Sunday, June 2, 2013

Ubuntu 12.04 LTS on a HP Envy dv7 7390eb laptop (Windows 8 UEFI)

UPDATE 2014-07-30: Post on Ubuntu 14.04.1 here...

Here are the steps I took so far for getting Ubuntu Precise Pangolin 12.04.2 LTS to work on my HP Envy dv7 7390eb laptop. (Take care, I'm not an expert, just an average user sharing his experiences! Always back up important data before installing or tweaking!)
The laptop comes with Windows 8 UEFI pre-installed.

I have to say that, in general, Ubuntu 12.04 works pretty well out of the box on this laptop, but needs a bit of tweaking to get every detail working - still a work in progress that I intend to log here.


Step 1: installing Ubuntu

Pretty straightforward, I encountered no problems. You have to do some extra steps to have a working boot manager because of the UEFI system (see further), but if you follow the instructions you should not encounter any problems.

The laptop comes with two 1 TB hard disks. Disk 1 contains Windows, Disk 2 is partitioned as "DATA". I decided to use disk 1 for Windows + Windows DATA and disk 2 for Linux.

First, from within Windows, I deleted the "DATA" partition, then shrunk the "OS" partition to make room for a new "DATA" partition on disk 1, which I then created. For instructions about all this, see for instance here or do a search on internet with keywords "Windows 8 shrink volume".
Do not create a partition on Disk 2 from within Windows, just leave it "unallocated" (free) and reboot on your Linux Live USB. Linux will take care of everything.

Then just do a standard Ubuntu "install alongside Windows" automatic install (see general installation instructions via the links on the Ubuntu page), then follow the steps outlined in "Installing Ubuntu Quickly and Easily via Trial and Error" on the UEFI-page of You will have to restart from Live-USB and do a boot-repair, it's all explained on the pages I mentioned.

To install Ubuntu from live USB I did not have to disable SecureBoot; however once installed and the boot-repair executed (as outlined on the Ubuntu UEFI page, see above link), I had to disable it to be able to boot into Windows. Weird, but true. So I just keep SecureBoot disabled for the moment, although with Linux it does work. 

After the install I decided I wanted a bigger swap in linux. Default installed is 16GB, same as RAM and I wanted double for extra safety so as to be sure that suspend would work. This may or may not be necessary or a good idea, but it's what I did and it seems to work. Apparently I could have just installed a swap file - more info and detailed instructions on the SwapFaq page of Ubuntu help.
I didn't write down the steps I took, but, from memory, I did the following.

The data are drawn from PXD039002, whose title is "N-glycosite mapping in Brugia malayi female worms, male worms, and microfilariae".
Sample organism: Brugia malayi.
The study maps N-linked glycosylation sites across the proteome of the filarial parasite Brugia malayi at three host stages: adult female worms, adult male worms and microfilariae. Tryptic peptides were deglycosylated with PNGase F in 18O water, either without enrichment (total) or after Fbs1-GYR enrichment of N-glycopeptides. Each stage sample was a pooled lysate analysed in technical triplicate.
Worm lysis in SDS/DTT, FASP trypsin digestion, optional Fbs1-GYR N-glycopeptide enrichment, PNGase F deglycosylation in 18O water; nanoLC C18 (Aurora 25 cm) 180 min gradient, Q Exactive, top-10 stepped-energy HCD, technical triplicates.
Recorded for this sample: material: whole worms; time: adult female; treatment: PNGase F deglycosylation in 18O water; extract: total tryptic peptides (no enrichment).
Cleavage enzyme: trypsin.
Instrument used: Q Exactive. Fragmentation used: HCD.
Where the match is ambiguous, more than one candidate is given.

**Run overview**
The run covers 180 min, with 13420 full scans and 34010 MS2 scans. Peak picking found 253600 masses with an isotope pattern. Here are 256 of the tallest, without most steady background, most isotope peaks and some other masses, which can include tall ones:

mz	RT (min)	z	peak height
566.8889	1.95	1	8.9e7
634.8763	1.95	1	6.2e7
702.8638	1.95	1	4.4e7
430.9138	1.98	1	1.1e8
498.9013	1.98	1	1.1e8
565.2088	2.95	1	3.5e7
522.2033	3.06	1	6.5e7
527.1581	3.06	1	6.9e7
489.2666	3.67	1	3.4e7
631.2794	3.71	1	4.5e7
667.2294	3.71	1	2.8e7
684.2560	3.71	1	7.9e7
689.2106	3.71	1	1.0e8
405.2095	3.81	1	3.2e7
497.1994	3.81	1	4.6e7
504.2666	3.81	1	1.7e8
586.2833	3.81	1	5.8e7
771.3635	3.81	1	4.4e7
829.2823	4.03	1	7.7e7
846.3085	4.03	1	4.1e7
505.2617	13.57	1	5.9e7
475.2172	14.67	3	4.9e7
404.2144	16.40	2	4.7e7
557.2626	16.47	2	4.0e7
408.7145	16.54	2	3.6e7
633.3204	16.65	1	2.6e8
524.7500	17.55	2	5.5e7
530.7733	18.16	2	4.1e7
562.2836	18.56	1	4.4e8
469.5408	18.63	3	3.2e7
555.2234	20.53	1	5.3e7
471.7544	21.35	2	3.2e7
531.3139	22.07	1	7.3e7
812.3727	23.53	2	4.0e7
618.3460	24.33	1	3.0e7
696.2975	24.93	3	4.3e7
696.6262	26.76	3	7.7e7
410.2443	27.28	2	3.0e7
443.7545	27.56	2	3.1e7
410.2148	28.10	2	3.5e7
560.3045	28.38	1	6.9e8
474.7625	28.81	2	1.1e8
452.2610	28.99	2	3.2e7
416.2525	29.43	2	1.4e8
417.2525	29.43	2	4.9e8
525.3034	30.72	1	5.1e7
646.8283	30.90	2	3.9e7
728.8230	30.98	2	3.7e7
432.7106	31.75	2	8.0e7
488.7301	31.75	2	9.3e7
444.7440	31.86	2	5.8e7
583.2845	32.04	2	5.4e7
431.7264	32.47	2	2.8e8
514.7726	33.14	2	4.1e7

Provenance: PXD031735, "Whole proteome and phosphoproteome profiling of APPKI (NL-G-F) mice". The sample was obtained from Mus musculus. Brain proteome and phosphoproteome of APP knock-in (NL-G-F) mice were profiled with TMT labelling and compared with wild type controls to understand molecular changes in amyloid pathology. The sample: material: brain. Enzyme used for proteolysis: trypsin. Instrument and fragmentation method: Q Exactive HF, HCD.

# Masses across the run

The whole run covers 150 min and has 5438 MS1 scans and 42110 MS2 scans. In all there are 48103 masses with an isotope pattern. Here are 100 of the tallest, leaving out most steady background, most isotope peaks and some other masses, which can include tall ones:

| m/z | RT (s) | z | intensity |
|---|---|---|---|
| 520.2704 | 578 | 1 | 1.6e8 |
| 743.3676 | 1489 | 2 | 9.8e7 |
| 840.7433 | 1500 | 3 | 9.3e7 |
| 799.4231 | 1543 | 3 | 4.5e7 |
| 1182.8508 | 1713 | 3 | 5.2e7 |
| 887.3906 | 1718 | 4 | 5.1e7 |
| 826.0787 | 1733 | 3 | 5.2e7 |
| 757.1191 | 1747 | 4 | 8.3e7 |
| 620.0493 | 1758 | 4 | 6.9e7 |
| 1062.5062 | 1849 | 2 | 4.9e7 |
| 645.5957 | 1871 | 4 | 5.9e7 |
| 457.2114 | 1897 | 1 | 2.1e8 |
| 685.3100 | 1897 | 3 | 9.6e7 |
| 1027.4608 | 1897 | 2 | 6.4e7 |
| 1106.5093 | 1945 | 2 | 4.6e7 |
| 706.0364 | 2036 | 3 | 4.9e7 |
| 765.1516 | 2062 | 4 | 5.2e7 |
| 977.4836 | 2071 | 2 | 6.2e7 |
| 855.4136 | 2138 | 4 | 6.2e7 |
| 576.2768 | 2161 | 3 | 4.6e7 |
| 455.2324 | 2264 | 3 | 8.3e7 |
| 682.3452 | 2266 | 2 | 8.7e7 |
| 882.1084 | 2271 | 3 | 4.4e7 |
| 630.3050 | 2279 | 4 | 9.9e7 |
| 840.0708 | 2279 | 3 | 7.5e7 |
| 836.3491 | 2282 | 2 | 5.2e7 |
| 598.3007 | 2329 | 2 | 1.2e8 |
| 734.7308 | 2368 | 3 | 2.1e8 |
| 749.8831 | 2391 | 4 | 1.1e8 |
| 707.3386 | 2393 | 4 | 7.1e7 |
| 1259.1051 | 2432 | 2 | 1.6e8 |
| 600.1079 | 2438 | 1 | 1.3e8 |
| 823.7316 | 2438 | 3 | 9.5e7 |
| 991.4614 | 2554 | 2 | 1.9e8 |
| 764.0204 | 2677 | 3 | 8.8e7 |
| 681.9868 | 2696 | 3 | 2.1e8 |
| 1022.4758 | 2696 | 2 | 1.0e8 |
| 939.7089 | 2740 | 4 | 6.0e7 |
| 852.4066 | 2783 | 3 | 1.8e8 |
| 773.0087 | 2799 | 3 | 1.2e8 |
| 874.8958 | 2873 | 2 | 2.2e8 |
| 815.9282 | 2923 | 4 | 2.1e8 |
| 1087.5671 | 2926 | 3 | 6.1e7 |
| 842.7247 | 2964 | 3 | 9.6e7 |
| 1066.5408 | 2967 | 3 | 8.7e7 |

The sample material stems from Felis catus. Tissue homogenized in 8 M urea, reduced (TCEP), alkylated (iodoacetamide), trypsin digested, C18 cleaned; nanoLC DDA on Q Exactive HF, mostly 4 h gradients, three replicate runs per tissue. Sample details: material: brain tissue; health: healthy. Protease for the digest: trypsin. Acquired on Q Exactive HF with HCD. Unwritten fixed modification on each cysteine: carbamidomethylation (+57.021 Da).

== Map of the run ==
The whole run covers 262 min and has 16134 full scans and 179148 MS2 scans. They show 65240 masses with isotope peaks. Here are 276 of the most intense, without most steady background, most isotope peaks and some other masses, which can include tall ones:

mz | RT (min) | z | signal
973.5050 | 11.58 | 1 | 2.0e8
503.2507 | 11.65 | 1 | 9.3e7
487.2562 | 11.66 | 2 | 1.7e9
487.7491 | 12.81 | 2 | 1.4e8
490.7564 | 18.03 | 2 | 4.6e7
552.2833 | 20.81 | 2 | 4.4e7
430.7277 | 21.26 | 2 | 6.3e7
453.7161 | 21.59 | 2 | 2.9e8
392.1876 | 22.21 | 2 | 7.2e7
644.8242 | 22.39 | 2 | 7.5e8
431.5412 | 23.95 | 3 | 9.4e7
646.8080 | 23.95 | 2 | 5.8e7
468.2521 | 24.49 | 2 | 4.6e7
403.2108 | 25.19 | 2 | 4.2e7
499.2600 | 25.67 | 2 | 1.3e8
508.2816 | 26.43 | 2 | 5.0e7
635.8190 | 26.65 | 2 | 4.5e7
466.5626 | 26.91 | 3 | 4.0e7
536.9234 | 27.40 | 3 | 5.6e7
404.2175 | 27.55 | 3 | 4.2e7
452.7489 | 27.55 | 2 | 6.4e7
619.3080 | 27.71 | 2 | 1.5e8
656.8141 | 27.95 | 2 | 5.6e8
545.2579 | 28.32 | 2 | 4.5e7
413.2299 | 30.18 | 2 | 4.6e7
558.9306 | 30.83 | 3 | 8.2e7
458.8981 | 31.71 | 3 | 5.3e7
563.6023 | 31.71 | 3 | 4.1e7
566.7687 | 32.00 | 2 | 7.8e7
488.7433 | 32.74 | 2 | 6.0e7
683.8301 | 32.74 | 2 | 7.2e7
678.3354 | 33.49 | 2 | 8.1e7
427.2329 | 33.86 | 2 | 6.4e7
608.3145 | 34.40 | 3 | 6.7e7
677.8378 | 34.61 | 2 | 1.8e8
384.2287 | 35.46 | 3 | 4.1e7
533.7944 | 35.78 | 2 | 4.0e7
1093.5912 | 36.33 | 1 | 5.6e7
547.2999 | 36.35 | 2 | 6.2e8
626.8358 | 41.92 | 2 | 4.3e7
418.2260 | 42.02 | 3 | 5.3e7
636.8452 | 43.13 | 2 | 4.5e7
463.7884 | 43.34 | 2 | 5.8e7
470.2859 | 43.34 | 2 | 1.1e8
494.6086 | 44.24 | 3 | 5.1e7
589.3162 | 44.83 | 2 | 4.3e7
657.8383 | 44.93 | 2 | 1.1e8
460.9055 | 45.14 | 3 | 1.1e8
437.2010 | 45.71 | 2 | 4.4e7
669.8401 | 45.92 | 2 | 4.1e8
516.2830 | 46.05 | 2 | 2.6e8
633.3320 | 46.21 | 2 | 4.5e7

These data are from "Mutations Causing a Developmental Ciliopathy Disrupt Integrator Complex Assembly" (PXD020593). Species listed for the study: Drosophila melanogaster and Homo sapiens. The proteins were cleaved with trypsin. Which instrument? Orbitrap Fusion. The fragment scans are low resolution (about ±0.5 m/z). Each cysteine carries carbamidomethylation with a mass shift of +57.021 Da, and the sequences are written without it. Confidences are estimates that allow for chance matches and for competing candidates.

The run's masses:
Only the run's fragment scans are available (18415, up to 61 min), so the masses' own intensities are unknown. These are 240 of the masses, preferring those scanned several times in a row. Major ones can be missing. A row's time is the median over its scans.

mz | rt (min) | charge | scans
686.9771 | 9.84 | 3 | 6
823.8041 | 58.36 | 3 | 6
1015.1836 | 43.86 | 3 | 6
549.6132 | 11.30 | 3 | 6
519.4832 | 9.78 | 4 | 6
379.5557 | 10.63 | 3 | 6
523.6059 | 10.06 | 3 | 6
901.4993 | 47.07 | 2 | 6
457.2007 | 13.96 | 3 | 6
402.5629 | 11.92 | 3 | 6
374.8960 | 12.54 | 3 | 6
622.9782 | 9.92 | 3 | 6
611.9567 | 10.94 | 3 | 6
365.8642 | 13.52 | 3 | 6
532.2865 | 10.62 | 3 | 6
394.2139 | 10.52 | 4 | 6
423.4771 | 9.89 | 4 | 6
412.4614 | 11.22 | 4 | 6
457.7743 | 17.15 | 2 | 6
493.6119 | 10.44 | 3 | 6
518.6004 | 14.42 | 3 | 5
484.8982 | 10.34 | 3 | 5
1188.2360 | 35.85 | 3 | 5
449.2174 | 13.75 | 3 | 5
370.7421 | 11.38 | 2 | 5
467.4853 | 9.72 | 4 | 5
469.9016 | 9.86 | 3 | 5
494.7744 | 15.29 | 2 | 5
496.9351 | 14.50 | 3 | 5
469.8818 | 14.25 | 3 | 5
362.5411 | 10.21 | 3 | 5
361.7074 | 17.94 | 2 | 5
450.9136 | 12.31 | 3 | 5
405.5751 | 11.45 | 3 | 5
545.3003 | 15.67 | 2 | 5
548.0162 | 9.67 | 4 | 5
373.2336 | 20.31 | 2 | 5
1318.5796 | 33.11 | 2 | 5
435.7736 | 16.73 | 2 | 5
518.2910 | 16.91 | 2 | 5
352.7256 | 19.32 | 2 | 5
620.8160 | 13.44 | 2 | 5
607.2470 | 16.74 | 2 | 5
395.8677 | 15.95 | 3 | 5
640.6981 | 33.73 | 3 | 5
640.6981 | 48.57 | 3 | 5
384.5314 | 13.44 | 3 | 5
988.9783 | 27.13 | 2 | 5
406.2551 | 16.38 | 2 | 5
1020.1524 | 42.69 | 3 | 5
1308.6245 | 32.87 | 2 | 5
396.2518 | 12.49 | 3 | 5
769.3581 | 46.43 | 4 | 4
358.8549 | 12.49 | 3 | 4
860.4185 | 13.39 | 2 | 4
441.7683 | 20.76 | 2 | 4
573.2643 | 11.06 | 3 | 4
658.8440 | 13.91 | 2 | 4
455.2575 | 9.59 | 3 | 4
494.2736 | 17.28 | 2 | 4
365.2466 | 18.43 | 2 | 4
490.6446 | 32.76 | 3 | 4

• rebooted with live-USB, 
  • ran Gparted, 
  • right-click on swap partition (16GB at this moment) -> swapoff
  • right-click on swap partition -> delete
  • apply
  • right-click on main linux partition -> resize to about 17 GB less
  • apply
  • new unallocated space is 32 GB, right-click on it -> new -> extended
  • right-click in extended partition -> new, choose type "linux-swap"
  • apply
Now boot into your installed linux (on hard drive) and
  • run Gparted (install first if necessary)
  • right-click on swap partition -> swapon
  • then follow instructions here (chapter "How do I add more swap") to edit /etc/fstab.
I did get an error message on first reboot after the Live-USB, probably because I did "swapon" from within the LiveUSB without editing /etc/fstab, but it didn't cause any further problems, and I never got it again. Which makes sense, as I edited /etc/fstab.

Step 2: adding TLP and Bumblebee

TLP is a tool that runs in the background to optimize battery-life. See installation instructions on the TLP-homepage.

Bumblebee is a package that enables NVIDIA Optimus in Linux. This laptop comes with two graphics cards, one that uses little power but is not very good for 3D, and another one (NVidia) that is a lot better for 3D but consumes more power and generates more heat. The Nvidia Optimus technology is designed to optimize battery life by disabling the NVidia card when not necessary. After installing Bumblebee, if I understand correctly, the default card used is the "simple" one (not Nvidia), unless you start the program in question in a terminal and put "optirun" in front of the program name (see the Bumblebee wiki for all details). More info on the Bumblebee homepage, installation instructions here.
I tested running "glxspheres" and "optirun glxspheres" and there was indeed a notable difference in performance.

Step 3: Wifi

Wifi actually works out of the box (kind of) but you may need to have a look at this thread here to get it up and running. Basically I have to use the command
sudo rfkill unblock all 
at every boot to activate the device, after this I can turn on or off the wifi and bluetooth using the net applet. I also installed wifi-radar.

Step 4: get Beats Audio working

Learning from this thread, I did in a terminal:
gksudo gedit /etc/modprobe.d/alsa-base.conf
and added the following line at the bottom:
options snd-hda-intel model=ref
Save the file. Then reboot, not perfect, but sounds better.

Step 5: non-free codecs / Playing encrypted DVDs

The prime source of information is here: RestrictedFormats/Playing DVDs on Ubuntu help.

What I did was:
Go to, follow instructions and install especially the lib- and non-free-packages. I installed them almost all. Reboot.
At first I still got error messages when trying to play a certain DVD (Ironman 2 in my case - great movie by the way).
Then I used regionset to set the region of my DVD-player to 2 (Europe). Reboot.
The DVD played, but garbled. Finally I deleted the ~/.dvdcss/ folder (I opened my home folder as root in Thunar), rebooted, and then everything worked.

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